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Protesters storm HK legislature, smashing walls, doors amid extradition Bill anger
HONG Kong protesters ran riot in the legislature building on the 22nd anniversary of the city's 1997 return to Chinese rule on Monday, smashing up paintings, doors and walls amid widespread anger over proposed laws that would allow extraditions to China.
Some carried road signs, others corrugated iron sheets and pieces of scaffolding upstairs and downstairs as about a thousand gathered around the Legislative Council building in the heart of the former British colony's financial district.
A small group of mostly students wearing hard hats and masks had used a metal trolley, poles and scaffolding to charge again and again at the compound's reinforced glass doors, which finally gave way.
The government slammed the protesters for storming the city's parliament, accusing them of deploying "extreme violence".
"Radical protesters stormed the Legislative Council Complex with extreme violence," the statement read. "These protesters seriously jeopardised the safety of police officers and members of the public. Such violent acts are unacceptable to society."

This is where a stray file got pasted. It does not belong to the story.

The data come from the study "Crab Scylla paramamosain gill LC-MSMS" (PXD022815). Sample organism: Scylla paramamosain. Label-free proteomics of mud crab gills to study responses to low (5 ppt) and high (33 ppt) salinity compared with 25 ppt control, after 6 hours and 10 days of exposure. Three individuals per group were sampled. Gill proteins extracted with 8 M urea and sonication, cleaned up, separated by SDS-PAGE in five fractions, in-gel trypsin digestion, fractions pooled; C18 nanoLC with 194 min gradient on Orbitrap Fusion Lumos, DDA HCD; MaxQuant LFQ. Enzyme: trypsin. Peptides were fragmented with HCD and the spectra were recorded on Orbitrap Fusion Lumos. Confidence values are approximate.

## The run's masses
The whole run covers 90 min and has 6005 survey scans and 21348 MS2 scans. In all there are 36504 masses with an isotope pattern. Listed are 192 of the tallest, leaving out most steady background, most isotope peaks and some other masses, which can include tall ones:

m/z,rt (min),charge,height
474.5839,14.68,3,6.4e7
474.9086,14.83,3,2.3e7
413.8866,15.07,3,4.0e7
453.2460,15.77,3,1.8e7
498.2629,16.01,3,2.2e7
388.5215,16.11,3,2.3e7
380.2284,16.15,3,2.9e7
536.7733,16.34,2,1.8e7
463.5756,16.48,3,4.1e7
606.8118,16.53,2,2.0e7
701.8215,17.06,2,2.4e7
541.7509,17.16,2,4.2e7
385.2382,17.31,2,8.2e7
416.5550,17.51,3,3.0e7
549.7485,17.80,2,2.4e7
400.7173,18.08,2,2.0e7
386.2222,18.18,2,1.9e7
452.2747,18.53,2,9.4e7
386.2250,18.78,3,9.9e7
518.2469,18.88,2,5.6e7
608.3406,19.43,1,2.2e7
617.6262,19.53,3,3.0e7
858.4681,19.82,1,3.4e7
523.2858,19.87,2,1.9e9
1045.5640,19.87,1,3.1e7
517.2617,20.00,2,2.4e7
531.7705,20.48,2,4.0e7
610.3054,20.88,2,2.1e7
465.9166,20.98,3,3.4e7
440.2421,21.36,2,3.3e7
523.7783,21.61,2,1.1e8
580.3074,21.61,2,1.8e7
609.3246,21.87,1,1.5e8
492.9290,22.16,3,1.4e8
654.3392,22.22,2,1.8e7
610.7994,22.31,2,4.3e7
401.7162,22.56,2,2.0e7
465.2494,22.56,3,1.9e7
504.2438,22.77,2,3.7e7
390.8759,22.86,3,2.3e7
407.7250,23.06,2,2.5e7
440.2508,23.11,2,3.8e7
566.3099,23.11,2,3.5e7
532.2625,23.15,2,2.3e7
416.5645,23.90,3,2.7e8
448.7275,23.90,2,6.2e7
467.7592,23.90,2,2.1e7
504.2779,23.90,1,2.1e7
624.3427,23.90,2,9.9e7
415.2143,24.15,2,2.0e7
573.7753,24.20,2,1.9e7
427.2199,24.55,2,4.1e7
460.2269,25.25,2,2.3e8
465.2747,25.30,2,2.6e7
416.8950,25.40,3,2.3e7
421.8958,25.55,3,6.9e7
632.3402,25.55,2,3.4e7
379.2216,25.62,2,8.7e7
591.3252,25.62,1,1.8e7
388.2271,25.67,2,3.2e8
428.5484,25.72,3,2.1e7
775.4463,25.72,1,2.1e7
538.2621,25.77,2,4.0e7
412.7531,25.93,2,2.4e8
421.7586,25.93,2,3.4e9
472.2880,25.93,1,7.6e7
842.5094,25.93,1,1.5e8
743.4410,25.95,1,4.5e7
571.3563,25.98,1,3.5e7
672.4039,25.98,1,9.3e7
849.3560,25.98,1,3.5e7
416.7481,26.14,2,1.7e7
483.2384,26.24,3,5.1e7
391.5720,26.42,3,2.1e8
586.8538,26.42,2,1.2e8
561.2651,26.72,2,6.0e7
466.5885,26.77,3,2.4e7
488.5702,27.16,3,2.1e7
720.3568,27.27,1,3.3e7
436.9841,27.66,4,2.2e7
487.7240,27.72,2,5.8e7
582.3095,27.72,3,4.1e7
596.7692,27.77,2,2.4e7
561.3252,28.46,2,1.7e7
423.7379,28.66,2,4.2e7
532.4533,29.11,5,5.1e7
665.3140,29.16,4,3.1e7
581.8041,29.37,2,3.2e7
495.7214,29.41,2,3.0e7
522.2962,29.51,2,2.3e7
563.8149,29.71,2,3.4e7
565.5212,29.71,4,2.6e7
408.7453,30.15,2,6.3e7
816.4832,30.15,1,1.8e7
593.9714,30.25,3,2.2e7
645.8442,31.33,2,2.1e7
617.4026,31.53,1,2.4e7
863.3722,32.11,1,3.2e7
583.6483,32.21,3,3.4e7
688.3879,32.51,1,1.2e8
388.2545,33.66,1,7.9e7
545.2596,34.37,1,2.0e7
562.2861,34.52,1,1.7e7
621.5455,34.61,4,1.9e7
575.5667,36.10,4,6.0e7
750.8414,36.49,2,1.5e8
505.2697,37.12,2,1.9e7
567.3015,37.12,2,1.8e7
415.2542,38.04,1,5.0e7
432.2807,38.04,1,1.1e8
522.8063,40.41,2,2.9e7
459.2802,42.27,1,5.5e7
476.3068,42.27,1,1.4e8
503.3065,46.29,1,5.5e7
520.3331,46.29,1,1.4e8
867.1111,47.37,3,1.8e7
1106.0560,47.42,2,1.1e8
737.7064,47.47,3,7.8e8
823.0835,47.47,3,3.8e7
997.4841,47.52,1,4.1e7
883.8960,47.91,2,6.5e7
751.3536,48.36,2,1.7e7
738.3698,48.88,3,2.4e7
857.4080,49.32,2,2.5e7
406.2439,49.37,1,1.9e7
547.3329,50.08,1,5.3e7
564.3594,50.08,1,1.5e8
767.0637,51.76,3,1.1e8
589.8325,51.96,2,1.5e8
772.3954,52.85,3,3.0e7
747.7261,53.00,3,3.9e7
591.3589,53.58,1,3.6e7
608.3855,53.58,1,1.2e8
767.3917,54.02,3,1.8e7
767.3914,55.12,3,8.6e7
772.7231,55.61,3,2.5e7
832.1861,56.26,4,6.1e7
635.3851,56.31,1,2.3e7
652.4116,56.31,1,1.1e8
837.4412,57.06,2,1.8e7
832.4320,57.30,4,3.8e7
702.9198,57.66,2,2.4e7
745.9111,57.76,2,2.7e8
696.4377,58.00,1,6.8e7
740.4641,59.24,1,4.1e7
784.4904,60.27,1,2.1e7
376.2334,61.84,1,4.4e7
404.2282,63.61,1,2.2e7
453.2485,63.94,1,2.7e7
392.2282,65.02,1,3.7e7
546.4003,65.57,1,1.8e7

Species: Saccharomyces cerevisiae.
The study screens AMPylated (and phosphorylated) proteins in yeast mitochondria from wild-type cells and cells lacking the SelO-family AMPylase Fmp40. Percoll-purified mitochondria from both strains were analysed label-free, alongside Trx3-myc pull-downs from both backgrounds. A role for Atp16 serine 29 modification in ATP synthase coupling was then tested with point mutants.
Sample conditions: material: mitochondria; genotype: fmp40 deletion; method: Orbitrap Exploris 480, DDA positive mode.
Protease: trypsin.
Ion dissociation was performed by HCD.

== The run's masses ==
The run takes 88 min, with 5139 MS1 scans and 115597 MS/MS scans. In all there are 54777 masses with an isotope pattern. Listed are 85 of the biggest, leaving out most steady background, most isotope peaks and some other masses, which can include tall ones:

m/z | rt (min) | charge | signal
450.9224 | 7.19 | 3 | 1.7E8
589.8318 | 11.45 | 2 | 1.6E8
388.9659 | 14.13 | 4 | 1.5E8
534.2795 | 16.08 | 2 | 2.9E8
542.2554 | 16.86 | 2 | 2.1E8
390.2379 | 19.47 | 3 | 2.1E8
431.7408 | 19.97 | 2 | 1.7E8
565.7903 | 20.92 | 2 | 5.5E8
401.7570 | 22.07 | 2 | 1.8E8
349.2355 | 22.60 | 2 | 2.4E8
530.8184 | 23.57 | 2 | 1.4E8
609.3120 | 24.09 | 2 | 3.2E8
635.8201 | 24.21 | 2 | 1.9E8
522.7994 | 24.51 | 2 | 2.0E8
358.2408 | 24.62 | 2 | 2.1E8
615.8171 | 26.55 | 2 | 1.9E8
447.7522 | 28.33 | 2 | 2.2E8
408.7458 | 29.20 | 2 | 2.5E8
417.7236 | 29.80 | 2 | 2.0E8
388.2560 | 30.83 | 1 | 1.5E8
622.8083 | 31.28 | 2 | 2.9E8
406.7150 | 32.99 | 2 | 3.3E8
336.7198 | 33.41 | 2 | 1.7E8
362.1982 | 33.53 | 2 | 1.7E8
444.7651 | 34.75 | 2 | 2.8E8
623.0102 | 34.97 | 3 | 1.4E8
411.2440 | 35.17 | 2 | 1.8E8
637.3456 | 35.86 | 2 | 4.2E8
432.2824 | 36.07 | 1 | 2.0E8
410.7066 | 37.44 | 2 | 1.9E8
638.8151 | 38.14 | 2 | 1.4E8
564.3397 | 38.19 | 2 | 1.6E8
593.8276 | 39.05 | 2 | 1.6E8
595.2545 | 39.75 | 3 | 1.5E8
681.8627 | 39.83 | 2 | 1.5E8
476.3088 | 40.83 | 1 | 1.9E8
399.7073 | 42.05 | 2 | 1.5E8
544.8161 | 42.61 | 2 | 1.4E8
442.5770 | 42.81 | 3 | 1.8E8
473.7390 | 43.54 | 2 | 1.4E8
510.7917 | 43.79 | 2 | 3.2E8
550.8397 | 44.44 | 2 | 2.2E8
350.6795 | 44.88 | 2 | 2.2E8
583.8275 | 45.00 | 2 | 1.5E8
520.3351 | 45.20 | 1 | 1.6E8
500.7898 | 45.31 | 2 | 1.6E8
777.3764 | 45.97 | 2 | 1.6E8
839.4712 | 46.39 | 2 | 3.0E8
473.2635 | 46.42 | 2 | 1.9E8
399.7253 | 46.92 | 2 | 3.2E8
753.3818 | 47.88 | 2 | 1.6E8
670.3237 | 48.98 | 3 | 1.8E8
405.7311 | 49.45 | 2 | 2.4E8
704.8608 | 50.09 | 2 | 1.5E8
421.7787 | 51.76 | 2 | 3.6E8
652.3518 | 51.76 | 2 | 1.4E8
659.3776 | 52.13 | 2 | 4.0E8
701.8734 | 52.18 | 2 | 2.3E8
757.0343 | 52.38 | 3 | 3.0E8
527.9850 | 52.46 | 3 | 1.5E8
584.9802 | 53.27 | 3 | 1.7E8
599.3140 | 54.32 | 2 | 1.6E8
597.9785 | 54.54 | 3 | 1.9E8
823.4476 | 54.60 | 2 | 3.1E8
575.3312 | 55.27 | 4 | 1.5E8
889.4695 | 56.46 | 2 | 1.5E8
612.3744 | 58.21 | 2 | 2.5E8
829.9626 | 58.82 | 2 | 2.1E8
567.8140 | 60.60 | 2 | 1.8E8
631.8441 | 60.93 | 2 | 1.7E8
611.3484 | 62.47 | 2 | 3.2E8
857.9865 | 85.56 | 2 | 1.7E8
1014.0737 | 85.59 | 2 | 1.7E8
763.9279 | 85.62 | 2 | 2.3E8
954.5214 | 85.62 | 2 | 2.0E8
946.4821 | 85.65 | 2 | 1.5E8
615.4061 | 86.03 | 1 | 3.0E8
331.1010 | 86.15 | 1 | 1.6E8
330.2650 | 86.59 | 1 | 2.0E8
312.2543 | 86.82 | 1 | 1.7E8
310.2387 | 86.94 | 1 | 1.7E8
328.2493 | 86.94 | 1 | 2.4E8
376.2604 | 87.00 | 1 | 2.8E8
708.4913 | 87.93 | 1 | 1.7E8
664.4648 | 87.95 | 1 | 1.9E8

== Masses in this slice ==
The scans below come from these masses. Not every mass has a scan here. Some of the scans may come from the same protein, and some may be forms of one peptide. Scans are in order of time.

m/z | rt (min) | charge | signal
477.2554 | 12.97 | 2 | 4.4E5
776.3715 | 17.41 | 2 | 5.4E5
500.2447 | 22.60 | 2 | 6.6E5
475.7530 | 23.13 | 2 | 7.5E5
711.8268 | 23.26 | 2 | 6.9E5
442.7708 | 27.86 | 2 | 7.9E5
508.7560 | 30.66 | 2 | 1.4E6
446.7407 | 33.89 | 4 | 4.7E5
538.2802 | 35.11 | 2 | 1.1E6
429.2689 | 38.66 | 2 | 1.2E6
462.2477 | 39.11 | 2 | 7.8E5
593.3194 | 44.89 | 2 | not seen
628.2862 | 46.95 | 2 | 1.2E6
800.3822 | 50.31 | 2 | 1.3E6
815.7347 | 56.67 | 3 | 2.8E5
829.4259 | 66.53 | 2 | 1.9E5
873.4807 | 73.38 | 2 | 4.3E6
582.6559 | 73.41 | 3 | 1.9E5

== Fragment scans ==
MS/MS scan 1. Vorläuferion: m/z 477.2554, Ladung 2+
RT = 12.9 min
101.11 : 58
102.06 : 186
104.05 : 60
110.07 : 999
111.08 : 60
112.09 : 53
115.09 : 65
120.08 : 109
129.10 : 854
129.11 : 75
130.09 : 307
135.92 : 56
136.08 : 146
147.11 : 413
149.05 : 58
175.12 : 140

Hong Kong leader Carrie Lam suspended the bill on June 15 after some of the largest and most violent protests in decades, but stopped short of protesters' demands to scrap it.
"In the past few years, people have been getting more active, because they found the peaceful way is not working," said a 24-year-old protester surnamed Chen.
Opponents of the bill, which would allow people to be sent to mainland China for trial in courts controlled by the Communist Party, fear it is a threat to Hong Kong's much-cherished rule of law and are demanding it be scrapped and Mrs Lam step down.
Hong Kong returned to China under a "one country, two systems" formula that allows freedoms not enjoyed in mainland China, including freedom to protest and an independent judiciary.
Beijing denies interfering but, for many Hong Kong residents, the extradition bill is the latest step in a relentless march towards mainland control.
China has been angered by criticism from Western capitals, including Washington and London, about the legislation. Beijing said on Monday that Britain had no responsibility for Hong Kong any more and was opposed to its "gesticulating" about the territory.
A tired-looking Mrs Lam appeared in public for the first time in nearly two weeks, flanked by her husband and former Hong Kong leader Tung Chee-hwa.
"The incident that happened in recent months has led to controversies and disputes between the public and the government," she said. "This has made me fully realise that I, as a politician, have to remind myself all the time of the need to grasp public sentiment accurately." REUTERS, AFP